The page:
Williams v. Lujan

Filing 20

ORDER OF PARTIAL SERVICE AND PARTIAL DISMISSAL. Habeas Answer or Dispositive Motion due by 4/13/2017. Signed by Judge Haywood S. Gilliam, Jr. on 1/12/2017. (Attachments: # 1 Certificate/Proof of Service)(ndrS, COURT STAFF) (Filed on 1/12/2017)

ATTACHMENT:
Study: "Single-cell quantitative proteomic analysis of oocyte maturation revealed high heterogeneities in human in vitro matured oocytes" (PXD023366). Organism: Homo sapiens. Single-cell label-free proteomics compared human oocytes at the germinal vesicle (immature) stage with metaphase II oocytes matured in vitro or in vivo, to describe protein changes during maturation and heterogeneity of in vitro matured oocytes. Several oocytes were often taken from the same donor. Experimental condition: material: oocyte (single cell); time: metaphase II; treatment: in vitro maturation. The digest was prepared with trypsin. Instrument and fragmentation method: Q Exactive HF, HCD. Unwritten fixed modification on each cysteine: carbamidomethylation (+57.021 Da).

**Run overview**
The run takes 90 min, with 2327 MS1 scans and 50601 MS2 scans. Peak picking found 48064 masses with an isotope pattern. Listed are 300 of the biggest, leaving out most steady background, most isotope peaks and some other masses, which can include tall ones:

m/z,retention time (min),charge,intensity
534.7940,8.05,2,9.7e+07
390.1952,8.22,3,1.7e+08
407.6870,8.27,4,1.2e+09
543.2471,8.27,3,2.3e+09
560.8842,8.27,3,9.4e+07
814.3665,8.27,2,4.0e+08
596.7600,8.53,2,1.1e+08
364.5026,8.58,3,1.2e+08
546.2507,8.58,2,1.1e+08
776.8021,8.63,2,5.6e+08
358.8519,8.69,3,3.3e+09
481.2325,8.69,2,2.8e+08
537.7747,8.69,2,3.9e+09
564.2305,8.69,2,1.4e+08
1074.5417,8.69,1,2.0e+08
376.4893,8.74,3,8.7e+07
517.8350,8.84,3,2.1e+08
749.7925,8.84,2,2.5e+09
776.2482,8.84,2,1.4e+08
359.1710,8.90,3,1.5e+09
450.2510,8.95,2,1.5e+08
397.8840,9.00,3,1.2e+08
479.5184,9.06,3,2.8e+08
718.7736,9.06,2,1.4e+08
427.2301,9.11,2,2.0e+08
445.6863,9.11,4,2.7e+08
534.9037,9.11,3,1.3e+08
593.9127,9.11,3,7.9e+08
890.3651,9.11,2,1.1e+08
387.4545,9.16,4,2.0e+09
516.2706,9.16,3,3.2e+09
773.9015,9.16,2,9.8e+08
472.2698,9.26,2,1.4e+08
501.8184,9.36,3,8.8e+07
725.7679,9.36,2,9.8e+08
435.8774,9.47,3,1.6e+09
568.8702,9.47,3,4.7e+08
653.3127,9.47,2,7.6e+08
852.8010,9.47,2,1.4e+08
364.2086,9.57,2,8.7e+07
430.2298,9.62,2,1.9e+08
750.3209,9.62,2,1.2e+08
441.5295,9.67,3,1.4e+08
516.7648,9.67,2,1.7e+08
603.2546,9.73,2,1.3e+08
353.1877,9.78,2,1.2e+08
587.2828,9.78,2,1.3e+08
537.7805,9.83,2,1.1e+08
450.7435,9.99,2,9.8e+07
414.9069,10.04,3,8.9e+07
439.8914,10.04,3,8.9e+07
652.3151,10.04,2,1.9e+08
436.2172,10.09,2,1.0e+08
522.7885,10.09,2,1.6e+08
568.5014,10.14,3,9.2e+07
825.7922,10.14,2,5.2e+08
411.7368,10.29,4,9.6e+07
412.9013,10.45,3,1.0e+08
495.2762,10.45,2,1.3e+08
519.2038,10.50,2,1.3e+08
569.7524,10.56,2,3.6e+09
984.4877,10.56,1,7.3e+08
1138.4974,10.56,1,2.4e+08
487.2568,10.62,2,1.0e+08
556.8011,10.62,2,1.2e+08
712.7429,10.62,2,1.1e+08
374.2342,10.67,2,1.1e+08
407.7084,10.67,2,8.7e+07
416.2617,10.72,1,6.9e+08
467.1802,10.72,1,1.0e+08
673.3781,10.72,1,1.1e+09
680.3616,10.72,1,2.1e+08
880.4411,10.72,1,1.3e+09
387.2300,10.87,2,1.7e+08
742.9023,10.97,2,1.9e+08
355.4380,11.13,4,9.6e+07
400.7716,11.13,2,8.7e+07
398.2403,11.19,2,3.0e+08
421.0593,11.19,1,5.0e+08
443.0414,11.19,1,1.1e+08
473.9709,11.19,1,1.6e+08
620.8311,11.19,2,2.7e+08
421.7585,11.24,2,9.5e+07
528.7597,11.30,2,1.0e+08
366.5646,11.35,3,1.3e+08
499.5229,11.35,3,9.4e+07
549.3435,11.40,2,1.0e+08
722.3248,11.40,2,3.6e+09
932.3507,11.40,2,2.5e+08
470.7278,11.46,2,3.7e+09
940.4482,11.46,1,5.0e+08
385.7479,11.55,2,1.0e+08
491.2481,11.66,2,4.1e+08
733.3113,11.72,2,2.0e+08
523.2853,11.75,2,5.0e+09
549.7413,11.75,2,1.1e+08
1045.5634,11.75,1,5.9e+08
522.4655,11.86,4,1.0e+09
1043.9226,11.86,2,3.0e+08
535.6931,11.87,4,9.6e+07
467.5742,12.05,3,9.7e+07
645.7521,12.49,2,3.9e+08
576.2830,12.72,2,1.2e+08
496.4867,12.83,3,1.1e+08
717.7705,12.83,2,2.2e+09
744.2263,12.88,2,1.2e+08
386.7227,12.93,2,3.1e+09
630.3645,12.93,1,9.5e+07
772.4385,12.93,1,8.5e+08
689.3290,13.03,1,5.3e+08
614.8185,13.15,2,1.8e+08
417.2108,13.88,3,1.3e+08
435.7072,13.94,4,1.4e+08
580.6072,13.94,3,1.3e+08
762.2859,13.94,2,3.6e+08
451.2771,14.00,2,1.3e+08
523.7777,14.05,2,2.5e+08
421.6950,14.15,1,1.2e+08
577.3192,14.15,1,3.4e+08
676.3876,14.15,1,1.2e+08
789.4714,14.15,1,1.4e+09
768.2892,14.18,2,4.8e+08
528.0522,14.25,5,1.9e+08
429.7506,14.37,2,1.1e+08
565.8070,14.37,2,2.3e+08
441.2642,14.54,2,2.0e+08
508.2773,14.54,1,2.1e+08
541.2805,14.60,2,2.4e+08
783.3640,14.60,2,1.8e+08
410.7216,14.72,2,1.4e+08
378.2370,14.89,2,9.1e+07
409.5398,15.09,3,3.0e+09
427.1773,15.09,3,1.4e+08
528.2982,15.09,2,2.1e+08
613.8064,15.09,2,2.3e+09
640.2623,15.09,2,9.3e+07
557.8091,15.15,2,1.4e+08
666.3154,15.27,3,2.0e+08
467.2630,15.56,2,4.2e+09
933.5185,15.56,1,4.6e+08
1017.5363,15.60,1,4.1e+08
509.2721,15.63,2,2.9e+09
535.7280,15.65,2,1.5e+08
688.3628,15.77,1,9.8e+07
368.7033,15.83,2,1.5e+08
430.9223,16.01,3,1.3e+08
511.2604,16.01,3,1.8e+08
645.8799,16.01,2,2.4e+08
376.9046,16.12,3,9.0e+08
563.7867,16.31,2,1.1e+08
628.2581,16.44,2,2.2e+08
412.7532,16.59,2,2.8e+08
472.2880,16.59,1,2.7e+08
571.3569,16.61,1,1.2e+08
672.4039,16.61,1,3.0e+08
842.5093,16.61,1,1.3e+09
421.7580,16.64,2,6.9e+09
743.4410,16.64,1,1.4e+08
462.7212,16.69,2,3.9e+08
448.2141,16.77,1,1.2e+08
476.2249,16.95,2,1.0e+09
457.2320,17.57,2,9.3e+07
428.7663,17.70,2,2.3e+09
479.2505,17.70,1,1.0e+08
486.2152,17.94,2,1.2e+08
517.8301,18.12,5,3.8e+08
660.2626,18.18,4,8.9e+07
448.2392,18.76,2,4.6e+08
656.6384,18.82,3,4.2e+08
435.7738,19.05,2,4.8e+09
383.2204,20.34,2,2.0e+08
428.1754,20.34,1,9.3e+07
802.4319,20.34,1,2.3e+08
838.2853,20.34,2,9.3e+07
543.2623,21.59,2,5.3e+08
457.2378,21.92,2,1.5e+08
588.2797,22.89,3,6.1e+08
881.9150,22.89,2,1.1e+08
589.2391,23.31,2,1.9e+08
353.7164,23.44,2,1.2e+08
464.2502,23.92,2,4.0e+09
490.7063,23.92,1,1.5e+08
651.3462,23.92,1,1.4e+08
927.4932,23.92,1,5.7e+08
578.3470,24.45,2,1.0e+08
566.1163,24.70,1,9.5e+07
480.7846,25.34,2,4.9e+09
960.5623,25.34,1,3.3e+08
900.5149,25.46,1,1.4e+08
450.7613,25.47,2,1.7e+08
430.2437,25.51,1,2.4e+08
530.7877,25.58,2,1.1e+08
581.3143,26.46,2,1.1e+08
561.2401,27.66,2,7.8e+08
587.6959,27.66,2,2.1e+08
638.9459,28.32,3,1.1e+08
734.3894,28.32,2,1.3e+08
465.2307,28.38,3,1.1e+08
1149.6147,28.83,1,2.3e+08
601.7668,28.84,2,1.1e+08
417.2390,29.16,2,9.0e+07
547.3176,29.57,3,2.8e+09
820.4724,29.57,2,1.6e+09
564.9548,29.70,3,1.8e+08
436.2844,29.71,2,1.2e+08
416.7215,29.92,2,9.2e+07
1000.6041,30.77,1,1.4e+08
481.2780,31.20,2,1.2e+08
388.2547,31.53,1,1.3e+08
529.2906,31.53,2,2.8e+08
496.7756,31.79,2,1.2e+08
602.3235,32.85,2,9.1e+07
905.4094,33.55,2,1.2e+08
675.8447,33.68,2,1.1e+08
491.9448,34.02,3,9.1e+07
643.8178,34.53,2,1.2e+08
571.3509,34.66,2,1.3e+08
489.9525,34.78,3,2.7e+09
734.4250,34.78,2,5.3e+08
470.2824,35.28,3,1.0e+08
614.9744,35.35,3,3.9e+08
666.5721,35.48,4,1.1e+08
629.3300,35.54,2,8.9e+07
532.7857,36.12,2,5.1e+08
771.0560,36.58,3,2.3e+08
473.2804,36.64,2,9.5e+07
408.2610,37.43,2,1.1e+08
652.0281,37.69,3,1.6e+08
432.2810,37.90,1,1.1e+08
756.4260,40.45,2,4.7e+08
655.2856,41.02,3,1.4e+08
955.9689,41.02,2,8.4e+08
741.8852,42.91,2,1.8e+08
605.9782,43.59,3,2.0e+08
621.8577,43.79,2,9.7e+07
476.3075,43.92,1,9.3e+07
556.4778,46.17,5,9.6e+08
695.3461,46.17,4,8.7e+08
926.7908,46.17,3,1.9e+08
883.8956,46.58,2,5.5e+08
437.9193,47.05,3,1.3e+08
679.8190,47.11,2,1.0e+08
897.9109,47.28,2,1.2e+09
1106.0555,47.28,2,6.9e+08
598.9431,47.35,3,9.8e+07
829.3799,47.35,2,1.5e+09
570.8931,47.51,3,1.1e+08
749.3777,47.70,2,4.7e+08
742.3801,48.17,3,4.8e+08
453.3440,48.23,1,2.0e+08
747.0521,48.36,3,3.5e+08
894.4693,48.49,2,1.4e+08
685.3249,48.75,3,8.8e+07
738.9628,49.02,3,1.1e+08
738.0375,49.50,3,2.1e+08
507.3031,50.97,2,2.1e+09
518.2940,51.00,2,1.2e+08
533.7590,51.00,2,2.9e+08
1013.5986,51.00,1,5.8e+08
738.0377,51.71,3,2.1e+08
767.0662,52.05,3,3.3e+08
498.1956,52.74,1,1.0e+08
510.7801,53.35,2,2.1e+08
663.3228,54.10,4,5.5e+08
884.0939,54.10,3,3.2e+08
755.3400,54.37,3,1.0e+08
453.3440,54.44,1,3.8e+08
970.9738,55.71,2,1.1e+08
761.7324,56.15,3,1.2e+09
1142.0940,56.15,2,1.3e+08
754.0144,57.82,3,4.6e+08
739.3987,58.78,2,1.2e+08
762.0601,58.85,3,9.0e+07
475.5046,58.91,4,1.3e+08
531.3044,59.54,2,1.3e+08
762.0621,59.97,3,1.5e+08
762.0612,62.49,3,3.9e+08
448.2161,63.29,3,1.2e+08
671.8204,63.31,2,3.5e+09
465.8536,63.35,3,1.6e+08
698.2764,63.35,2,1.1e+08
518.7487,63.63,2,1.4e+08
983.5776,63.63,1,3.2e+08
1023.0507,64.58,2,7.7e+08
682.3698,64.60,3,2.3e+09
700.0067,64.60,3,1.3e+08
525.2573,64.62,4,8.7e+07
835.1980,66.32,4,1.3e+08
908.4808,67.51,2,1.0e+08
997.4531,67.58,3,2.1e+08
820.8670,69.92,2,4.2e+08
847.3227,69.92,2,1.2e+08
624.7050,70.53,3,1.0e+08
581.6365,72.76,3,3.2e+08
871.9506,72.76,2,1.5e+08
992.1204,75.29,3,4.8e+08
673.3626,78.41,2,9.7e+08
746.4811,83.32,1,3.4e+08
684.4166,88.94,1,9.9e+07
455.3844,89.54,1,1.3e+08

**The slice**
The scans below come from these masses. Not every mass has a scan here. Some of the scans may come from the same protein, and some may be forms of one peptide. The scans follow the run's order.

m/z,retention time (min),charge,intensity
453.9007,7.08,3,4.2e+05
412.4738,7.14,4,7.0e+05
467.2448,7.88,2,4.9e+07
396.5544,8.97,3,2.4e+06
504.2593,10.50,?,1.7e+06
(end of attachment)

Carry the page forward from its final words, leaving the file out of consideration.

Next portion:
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1 2 3 4 UNITED STATES DISTRICT COURT 5 NORTHERN DISTRICT OF CALIFORNIA 6 7 ANTHONY WILLIAMS, Plaintiff, 8 A. LUJAN, Defendant. 11 United States District Court Northern District of California ORDER OF PARTIAL SERVICE AND PARTIAL DISMISSAL v. 9 10 Case No. 16-cv-04290-HSG (PR) 12 INTRODUCTION 13 Plaintiff, a prisoner at San Quentin State Prison (“SQSP”), filed a pro se complaint under 14 15 42 U.S.C. § 1983 alleging due process and equal protection claims arising from defendant Lujan’s 16 October 2015 confiscation of several items of Plaintiff’s personal property. In an order entered 17 November 7, 2016, the Court found that Plaintiff had stated a cognizable due process claim but 18 identified various deficiencies in Plaintiff’s equal protection claim and dismissed it with leave to 19 amend. Plaintiff then filed an amended complaint, which is now before the Court for review. DISCUSSION 20 21 A. Standard of Review 22 A federal court must conduct a preliminary screening in any case in which a prisoner seeks 23 redress from a governmental entity or officer or employee of a governmental entity. See 28 U.S.C. 24 § 1915A(a). In its review, the court must identify any cognizable claims and dismiss any claims 25 that are frivolous, malicious, fail to state a claim upon which relief may be granted or seek 26 monetary relief from a defendant who is immune from such relief. See 28 U.S.C. § 1915A(b)(1), 27 (2). Pro se pleadings must, however, be liberally construed. See Balistreri v. Pacifica Police 28 Dep’t., 901 F.2d 696, 699 (9th Cir. 1988). Federal Rule of Civil Procedure 8(a)(2) requires only “a short and plain statement of the 1 2 claim showing that the pleader is entitled to relief.” “Specific facts are not necessary; the 3 statement need only “‘give the defendant fair notice of what the . . . claim is and the grounds upon 4 which it rests.’” Erickson v. Pardus, 127 S. Ct. 2197, 2200 (2007) (citations omitted). Although 5 in order to state a claim a complaint “does not need detailed factual allegations, . . . a plaintiff’s 6 obligation to provide the grounds of his ‘entitle[ment] to relief’ requires more than labels and 7 conclusions, and a formulaic recitation of the elements of a cause of action will not do. . . . 8 Factual allegations must be enough to raise a right to relief above the speculative level.” Bell 9 Atlantic Corp. v. Twombly, 127 S. Ct. 1955, 1964-65 (2007) (citations omitted). A complaint 10 must proffer “enough facts to state a claim for relief that is plausible on its face.” Id. at 1974. To state a claim under 42 U.S.C. § 1983, a plaintiff must allege two essential elements: United States District Court Northern District of California 11 12 (1) that a right secured by the Constitution or laws of the United States was violated, and (2) that 13 the alleged violation was committed by a person acting under the color of state law. See West v. 14 Atkins, 487 U.S. 42, 48 (1988). 15 B. Legal Claims 16 As noted above, Plaintiff’s due process claim has been found cognizable. However, the 17 amended complaint, like the original complaint fails to allege an equal protection violation. In 18 particular, Plaintiff has alleged no facts showing Defendant acted with an intent or purpose to 19 discriminate against Plaintiff based upon his membership in a protected class. Barren v. 20 Harrington, 152 F.3d 1193, 1194 (9th Cir. 1998). Accordingly, the equal protection claim will be 21 dismissed. Leave to amend will not be granted because the Court already has explained to 22 Plaintiff the specific deficiencies in his equal protection claim, and he has been unable to correct 23 them. CONCLUSION 24 25 For the reasons stated above, the Court orders as follows: 26 1. 27 28 Plaintiff’s amended complaint states a cognizable due process claim, as against SQSP sergeant A. Lujan. 2. Plaintiff’s equal protection claim is dismissed with prejudice. 2 3. 1 The Clerk shall issue summons and the United States Marshal shall serve, without 2 prepayment of fees, the summons, a copy of the amended complaint, all attachments thereto, a 3 copy of the Court’s November 7, 2016 order, and a copy of this order on A. Lujan at San 4 Quentin State Prison. The Clerk shall also mail a courtesy copy of this order to the California Attorney General’s 5 6 7 Office. 4. In order to expedite the resolution of this case, the Court orders as follows: a. 8 No later than 91 days from the date this Order is filed, Defendant must file and serve a motion for summary judgment or other dispositive motion. If Defendant is of the 10 opinion that this case cannot be resolved by summary judgment, Defendant must so inform the 11 United States District Court Northern District of California 9 Court prior to the date the motion is due. A motion for summary judgment also must be 12 accompanied by a Rand notice so that Plaintiff will have fair, timely and adequate notice of what 13 is required of him in order to oppose the motion. Woods v. Carey, 684 F.3d 934, 939 (9th Cir. 14 2012) (notice requirement set out in Rand v. Rowland, 154 F.3d 952 (9th Cir. 1998), must be 15 served concurrently with motion for summary judgment). A motion to dismiss for failure to 16 exhaust available administrative remedies similarly must be accompanied by a Wyatt notice. 17 Stratton v. Buck, 697 F.3d 1004, 1008 (9th Cir. 2012). b. 18 Plaintiff’s opposition to the summary judgment or other dispositive motion 19 must be filed with the Court and served upon Defendant no later than 28 days from the date the 20 motion is filed. Plaintiff must bear in mind the notice and warning regarding summary judgment 21 provided later in this Order as he prepares his opposition to any motion for summary judgment. 22 Plaintiff also must bear in mind the notice and warning regarding motions to dismiss for non- 23 exhaustion provided later in this Order as he prepares his opposition to any motion to dismiss. c. 24 Defendant shall file a reply brief no later than 14 days after the date the 25 opposition is filed. The motion shall be deemed submitted as of the date the reply brief is due. No 26 hearing will be held on the motion. 27 28 5. Plaintiff is advised that a motion for summary judgment under Rule 56 of the Federal Rules of Civil Procedure will, if granted, end your case. Rule 56 tells you what you must 3 1 do in order to oppose a motion for summary judgment. Generally, summary judgment must be 2 granted when there is no genuine issue of material fact – that is, if there is no real dispute about 3 any fact that would affect the result of your case, the party who asked for summary judgment is 4 entitled to judgment as a matter of law, which will end your case. When a party you are suing 5 makes a motion for summary judgment that is properly supported by declarations (or other sworn 6 testimony), you cannot simply rely on what your complaint says. Instead, you must set out 7 specific facts in declarations, depositions, answers to interrogatories, or authenticated documents, 8 as provided in Rule 56(e), that contradict the facts shown in the defendant’s declarations and 9 documents and show that there is a genuine issue of material fact for trial. If you do not submit your own evidence in opposition, summary judgment, if appropriate, may be entered against you. 11 United States District Court Northern District of California 10 If summary judgment is granted, your case will be dismissed and there will be no trial. Rand v. 12 Rowland, 154 F.3d 952, 962-63 (9th Cir. 1998) (en banc) (App. A). 13 Plaintiff also is advised that a motion to dismiss for failure to exhaust available 14 administrative remedies under 42 U.S.C. § 1997e(a) will, if granted, end your case, albeit without 15 prejudice. You must “develop a record” and present it in your opposition in order to dispute any 16 “factual record” presented by Defendant in the motion to dismiss. Wyatt v. Terhune, 315 F.3d 17 1108, 1120 n.14 (9th Cir. 2003). 18 (The Rand and Wyatt notices above do not excuse Defendant’s obligation to serve said 19 notices again concurrently with motions to dismiss for failure to exhaust available administrative 20 remedies and motions for summary judgment. Woods, 684 F.3d at 939). 21 6. All communications by Plaintiff with the Court must be served on Defendant’s 22 counsel by mailing a true copy of the document to Defendant’s counsel. The Court may disregard 23 any document which a party files but fails to send a copy of to his opponent. Until Defendant’s 24 counsel has been designated, Plaintiff may mail a true copy of the document directly to Defendant, 25 but once Defendant is represented by counsel, all documents must be mailed to counsel rather than 26 directly to Defendant. 27 28 7. Discovery may be taken in accordance with the Federal Rules of Civil Procedure. No further court order under Federal Rule of Civil Procedure 30(a)(2) or Local Rule 16 is required 4 1 2 before the parties may conduct discovery. 8. Plaintiff is responsible for prosecuting this case. Plaintiff must promptly keep the 3 Court informed of any change of address and must comply with the Court’s orders in a timely 4 fashion. Failure to do so may result in the dismissal of this action for failure to prosecute pursuant 5 to Federal Rule of Civil Procedure 41(b). Plaintiff must file a notice of change of address in every 6 pending case every time he is moved to a new facility. 7 8 9 10 United States District Court Northern District of California 11 12 9. Any motion for an extension of time must be filed no later than the deadline sought to be extended and must be accompanied by a showing of good cause. 10. Plaintiff is cautioned that he must include the case name and case number for this case on any document he submits to the Court for consideration in this case. IT IS SO ORDERED. Dated: 1/12/2017 13 14 HAYWOOD S. GILLIAM, JR. United States District Judge 15 16 17 18 19 20 21 22 23 24 25 26 27 28 5